Eric Muth: Recording Studio Internship at Bad Racket Recording Studios Cleveland Ohio
Eric Muth Joined us for a good bit of the summer as an intern from Drexel University in Philly. Here’s what he’s been up to!
I joined Bad Racket in July as the lowly intern, prepared to ease into things by assisting James, wrapping cables, and making coffee runs. Instead my training consisted mostly of running around the inside of an abandoned textile factory, so when Thom asked me to engineer the Bros session barely two weeks after I’d moved to Cleveland, I was equal parts nervous and excited.
I’ve learned that most daunting part of working in an unfamiliar studio isn’t learning how all the gear works, it’s learning how it doesn’t work. Every studio has it’s own quirks and faults and broken things, and Bad Racket is no exception. In fact it might be a little rougher around the edges than most professional studios, but therein lies its charm. It’s not a sterile environment, so there’s no holding your breath praying that you don’t knock over some piece of gear that costs more than your car (but please do be careful around the U87), but I was nervous that somewhere in the mess that can be a signal chain, something would go wrong and I wouldn’t know how to fix it, or worse, I wouldn’t even know where to start looking. That’s the worst feeling, the “hold on guys, I’m not getting any signal,” followed by head scratching and the annoyed stares of the band.
Thankfully, that never happened. Instead all of my nervousness pushed me towards excessive caution. The night before our session I spent hours planning out my signal chains and setting up everything I was going to use the next day. This is a luxury I’ve never had at the studios at school, where students book every second of possible studio time and it’s impossible to leave anything already set up. This set up time ended up being invaluable and when the band showed up everything went just about as smoothly as I could have hoped.
Besides the new studio, the other variable that had me worrying was the band. Besides a couple emails I had never spoken to any of them and I had no idea what how they sounded. However I could not have asked for a better group to work with than the four dudes that comprise Bros. Besides being great guys, the two sets of brothers absolutely ripped through nine surfy pop-punk songs, laying down the basic tracks in 10 hours.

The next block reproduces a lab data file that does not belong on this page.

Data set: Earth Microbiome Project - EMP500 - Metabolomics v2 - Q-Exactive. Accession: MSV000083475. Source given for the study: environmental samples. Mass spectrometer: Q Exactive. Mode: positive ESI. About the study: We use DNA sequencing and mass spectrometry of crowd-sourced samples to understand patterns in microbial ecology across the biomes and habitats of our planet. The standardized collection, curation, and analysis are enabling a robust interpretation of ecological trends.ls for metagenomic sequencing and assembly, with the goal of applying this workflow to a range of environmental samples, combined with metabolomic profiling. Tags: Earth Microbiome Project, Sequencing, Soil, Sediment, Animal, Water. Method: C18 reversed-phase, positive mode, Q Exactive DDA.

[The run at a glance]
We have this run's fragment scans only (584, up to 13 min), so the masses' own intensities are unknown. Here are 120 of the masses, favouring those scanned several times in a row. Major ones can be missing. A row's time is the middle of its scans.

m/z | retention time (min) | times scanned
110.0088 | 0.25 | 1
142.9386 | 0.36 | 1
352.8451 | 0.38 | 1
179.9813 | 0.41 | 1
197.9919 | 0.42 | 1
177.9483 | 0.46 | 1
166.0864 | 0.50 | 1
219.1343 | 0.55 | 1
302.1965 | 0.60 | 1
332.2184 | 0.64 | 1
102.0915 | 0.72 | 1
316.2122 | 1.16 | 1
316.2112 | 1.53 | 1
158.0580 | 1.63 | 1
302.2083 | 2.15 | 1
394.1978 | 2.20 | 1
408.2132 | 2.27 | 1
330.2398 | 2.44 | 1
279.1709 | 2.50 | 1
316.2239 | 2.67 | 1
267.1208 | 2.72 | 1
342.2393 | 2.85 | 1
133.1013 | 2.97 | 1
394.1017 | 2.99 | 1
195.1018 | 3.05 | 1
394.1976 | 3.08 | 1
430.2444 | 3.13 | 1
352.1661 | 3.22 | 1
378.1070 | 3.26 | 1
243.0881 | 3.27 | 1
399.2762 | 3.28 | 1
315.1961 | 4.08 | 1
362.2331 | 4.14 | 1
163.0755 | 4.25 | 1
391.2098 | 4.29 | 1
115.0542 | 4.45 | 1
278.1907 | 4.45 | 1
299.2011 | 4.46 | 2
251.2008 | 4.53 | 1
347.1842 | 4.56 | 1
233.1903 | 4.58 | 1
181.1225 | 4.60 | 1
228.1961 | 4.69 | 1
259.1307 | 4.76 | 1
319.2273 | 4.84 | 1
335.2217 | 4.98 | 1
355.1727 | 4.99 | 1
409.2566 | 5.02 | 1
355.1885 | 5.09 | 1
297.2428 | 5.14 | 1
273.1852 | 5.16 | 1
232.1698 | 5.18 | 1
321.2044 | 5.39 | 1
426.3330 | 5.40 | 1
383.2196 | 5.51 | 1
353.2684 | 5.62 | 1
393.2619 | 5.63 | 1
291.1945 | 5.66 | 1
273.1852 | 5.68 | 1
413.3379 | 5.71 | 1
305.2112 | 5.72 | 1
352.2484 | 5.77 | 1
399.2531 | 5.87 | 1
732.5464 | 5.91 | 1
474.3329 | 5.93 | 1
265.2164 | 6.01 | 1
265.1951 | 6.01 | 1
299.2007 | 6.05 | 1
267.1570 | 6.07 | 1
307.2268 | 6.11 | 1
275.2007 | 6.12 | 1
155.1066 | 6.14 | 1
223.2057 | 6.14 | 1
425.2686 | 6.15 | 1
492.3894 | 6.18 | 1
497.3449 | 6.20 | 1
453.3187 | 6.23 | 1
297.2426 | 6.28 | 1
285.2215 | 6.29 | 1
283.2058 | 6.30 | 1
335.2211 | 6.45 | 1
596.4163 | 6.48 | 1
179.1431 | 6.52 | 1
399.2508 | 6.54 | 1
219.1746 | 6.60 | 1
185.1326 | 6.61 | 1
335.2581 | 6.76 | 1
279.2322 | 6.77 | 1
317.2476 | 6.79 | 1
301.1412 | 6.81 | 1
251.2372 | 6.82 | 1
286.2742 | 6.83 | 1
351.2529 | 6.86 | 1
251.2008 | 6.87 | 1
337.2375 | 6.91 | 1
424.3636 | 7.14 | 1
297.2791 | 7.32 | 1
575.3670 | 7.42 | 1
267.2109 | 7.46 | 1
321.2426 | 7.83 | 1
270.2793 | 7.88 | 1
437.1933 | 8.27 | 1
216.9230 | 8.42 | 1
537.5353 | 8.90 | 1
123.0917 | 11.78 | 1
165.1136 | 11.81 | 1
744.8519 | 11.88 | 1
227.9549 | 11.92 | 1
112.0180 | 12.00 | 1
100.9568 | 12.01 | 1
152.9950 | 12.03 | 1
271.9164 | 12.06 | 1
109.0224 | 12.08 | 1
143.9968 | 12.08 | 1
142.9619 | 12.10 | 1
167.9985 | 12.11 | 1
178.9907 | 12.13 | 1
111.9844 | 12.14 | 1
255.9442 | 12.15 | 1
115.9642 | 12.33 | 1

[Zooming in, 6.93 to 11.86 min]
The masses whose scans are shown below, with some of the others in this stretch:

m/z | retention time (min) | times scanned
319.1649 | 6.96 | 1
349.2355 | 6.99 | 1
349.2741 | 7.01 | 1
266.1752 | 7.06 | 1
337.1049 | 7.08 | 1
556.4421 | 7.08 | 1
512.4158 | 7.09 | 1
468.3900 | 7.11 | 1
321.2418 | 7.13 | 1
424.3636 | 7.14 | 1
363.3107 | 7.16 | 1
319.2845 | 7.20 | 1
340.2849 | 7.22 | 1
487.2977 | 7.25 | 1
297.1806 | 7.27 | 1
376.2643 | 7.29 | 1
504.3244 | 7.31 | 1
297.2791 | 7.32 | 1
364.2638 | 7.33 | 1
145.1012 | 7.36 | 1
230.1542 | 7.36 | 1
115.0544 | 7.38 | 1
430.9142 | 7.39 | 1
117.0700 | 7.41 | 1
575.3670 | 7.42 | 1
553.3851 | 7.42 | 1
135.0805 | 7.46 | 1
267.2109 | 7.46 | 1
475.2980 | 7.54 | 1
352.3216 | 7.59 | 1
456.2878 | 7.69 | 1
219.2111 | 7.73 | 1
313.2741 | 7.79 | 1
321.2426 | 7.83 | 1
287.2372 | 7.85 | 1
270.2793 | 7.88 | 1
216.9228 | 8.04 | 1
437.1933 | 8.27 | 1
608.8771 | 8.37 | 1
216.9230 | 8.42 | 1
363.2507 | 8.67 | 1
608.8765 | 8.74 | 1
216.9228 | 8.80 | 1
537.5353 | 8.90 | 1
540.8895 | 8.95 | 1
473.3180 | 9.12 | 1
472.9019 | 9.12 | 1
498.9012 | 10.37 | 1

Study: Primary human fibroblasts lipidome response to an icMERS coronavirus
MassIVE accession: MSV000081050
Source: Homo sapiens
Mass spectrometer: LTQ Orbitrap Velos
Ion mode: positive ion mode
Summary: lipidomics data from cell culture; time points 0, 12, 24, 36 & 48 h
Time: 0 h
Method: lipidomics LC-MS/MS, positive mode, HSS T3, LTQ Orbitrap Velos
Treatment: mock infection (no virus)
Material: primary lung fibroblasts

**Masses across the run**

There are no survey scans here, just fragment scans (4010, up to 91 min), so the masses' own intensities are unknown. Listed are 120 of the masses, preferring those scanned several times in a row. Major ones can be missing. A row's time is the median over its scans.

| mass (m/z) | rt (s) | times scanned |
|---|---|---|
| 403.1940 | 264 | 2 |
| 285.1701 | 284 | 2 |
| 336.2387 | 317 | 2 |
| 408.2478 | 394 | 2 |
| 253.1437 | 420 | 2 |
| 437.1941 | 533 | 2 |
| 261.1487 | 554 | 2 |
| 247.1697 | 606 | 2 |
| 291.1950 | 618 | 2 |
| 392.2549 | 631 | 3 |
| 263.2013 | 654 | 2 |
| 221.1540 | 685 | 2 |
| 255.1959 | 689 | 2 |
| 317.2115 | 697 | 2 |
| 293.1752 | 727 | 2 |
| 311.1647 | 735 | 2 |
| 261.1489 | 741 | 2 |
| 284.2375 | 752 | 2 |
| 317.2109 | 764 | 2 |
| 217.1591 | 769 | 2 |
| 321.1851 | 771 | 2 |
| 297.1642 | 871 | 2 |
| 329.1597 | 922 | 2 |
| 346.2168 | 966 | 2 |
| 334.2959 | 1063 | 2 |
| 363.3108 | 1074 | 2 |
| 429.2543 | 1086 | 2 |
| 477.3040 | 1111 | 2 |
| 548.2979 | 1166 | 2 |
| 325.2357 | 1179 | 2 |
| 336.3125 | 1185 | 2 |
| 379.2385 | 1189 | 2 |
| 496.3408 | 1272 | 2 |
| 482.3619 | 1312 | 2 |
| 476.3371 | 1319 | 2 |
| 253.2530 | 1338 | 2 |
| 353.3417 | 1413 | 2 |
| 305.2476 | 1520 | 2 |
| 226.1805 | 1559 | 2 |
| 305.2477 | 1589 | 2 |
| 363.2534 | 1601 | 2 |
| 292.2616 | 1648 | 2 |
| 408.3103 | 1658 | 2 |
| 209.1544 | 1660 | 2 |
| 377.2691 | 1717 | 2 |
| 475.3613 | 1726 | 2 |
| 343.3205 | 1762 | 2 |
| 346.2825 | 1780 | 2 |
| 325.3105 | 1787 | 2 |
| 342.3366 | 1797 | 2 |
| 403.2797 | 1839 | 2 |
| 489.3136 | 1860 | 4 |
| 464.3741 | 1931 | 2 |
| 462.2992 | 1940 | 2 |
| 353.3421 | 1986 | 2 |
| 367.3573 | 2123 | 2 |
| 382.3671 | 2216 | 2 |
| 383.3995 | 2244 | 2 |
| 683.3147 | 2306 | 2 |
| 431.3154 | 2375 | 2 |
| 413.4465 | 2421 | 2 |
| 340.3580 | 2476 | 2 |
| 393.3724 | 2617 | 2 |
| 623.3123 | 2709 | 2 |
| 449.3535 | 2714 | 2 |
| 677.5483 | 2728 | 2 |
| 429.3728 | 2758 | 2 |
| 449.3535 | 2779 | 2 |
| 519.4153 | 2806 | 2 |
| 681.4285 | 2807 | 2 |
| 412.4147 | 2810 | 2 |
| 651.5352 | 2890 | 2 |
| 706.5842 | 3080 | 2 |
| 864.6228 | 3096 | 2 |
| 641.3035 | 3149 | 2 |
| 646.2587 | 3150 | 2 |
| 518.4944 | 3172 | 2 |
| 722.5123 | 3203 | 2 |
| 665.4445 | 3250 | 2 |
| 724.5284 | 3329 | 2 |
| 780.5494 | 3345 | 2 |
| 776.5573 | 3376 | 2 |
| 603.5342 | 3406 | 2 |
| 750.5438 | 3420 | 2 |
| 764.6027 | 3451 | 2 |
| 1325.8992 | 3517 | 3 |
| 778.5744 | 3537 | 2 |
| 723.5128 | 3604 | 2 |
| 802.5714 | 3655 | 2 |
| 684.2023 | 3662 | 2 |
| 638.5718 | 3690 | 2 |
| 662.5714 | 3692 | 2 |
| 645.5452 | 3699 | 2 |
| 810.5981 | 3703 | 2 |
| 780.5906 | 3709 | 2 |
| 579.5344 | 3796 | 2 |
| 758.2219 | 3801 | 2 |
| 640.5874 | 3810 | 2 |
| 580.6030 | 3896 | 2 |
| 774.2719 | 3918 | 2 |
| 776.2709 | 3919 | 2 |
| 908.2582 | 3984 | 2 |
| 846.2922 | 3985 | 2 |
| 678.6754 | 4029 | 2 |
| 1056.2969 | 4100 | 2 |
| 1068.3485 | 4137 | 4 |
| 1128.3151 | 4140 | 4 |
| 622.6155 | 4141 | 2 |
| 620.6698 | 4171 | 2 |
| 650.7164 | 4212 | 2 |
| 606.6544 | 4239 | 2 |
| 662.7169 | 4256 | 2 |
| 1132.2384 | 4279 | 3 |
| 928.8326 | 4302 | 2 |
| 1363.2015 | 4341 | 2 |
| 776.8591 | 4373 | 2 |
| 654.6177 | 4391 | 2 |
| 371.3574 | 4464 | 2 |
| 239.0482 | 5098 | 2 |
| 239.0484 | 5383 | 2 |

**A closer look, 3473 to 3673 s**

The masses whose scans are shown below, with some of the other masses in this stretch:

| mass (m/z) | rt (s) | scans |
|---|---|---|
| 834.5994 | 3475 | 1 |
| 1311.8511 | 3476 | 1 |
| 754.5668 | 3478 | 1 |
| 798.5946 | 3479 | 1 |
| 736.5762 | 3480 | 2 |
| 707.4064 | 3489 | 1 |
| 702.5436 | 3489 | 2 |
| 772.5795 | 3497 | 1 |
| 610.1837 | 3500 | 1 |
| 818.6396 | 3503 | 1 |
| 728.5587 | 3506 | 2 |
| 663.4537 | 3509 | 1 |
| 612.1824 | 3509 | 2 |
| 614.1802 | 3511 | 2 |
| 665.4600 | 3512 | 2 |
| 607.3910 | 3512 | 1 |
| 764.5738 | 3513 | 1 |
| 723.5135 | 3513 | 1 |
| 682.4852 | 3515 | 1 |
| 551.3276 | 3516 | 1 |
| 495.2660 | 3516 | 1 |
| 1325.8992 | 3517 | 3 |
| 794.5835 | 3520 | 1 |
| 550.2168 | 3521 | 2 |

My setup for tracking live was similar to how I had seen James do it when I hung out during Annabel’s Live at Bad Racket session that we had done the week before. I used the usual mics on kick, snare, hats, toms, spaced pair overheads, and a couple different mics on each guitar, as well as splitting the signal and taking the direct line from the bass and mic’ing the cab. What I tried to do a little differently was experiment with different room mics. My favorite thing about Bad Racket is the space that we have here. There’s lot’s of it. There’s enough room to spread out and play around in, and it allows for a really natural sound. I tried things in few different spots, but I ended up putting a ribbon mic about 10 ft from the drum riser, the U87 about 6 feet off the ground 10 feet from one guitar cab, and an AKG condenser in the same position for the other guitar. I’m not done with the mixes yet, but so far the bulk of my guitar tones are coming from those last two room mics.
Neuman U87 and Shure SM57
I really like the air and presence of the U87 and the thickness of the ribbon and didn’t want to sacrifice one for the other. The 57 is there for some grit.
The next day consisted of guitar overdubs where guitarists Lee and Sam showed off their surf influences, busting out some crazy tremolos and fuzz pedals. In order to keep a consistent sound I just used the same set up, except I switched the room mics to bidirectional in order to pick up even more of the room. On one song in particular, “Imaginary Step Child,” the room mic picked up this huge rock n roll vibe on the solo. Pay attention when it comes out, I hear this is what the kids are listening to nowadays.
Finishing up with vocals I went with the U87, the same ribbon I’d used for the drum room, and a 57, all at the same time. This is something I’d never done before, but I really like the air and presence of the U87 and the thickness of the ribbon and didn’t want to sacrifice one for the other. The 57 is there for some grit.
Mixing the tracks
The way all these parts fit into the mix is something I’m still working on, but everyone seems pretty happy so far. For this I want to send a huge thank you to Adam Wagner who gave me feedback on a rough mix I sent to him. More than feedback, he wrote me an essay taking it apart and giving me tips on putting it back together.
So there it is, thanks to Thom, James, Adam, and Bros for making my first session at Bad Racket a good one. Everyone involved is really excited for this record to come out, whenever everything else involved with that gets taken care of. If anyone who reads this is interested in interning here, do it. You’ll actually get to make something.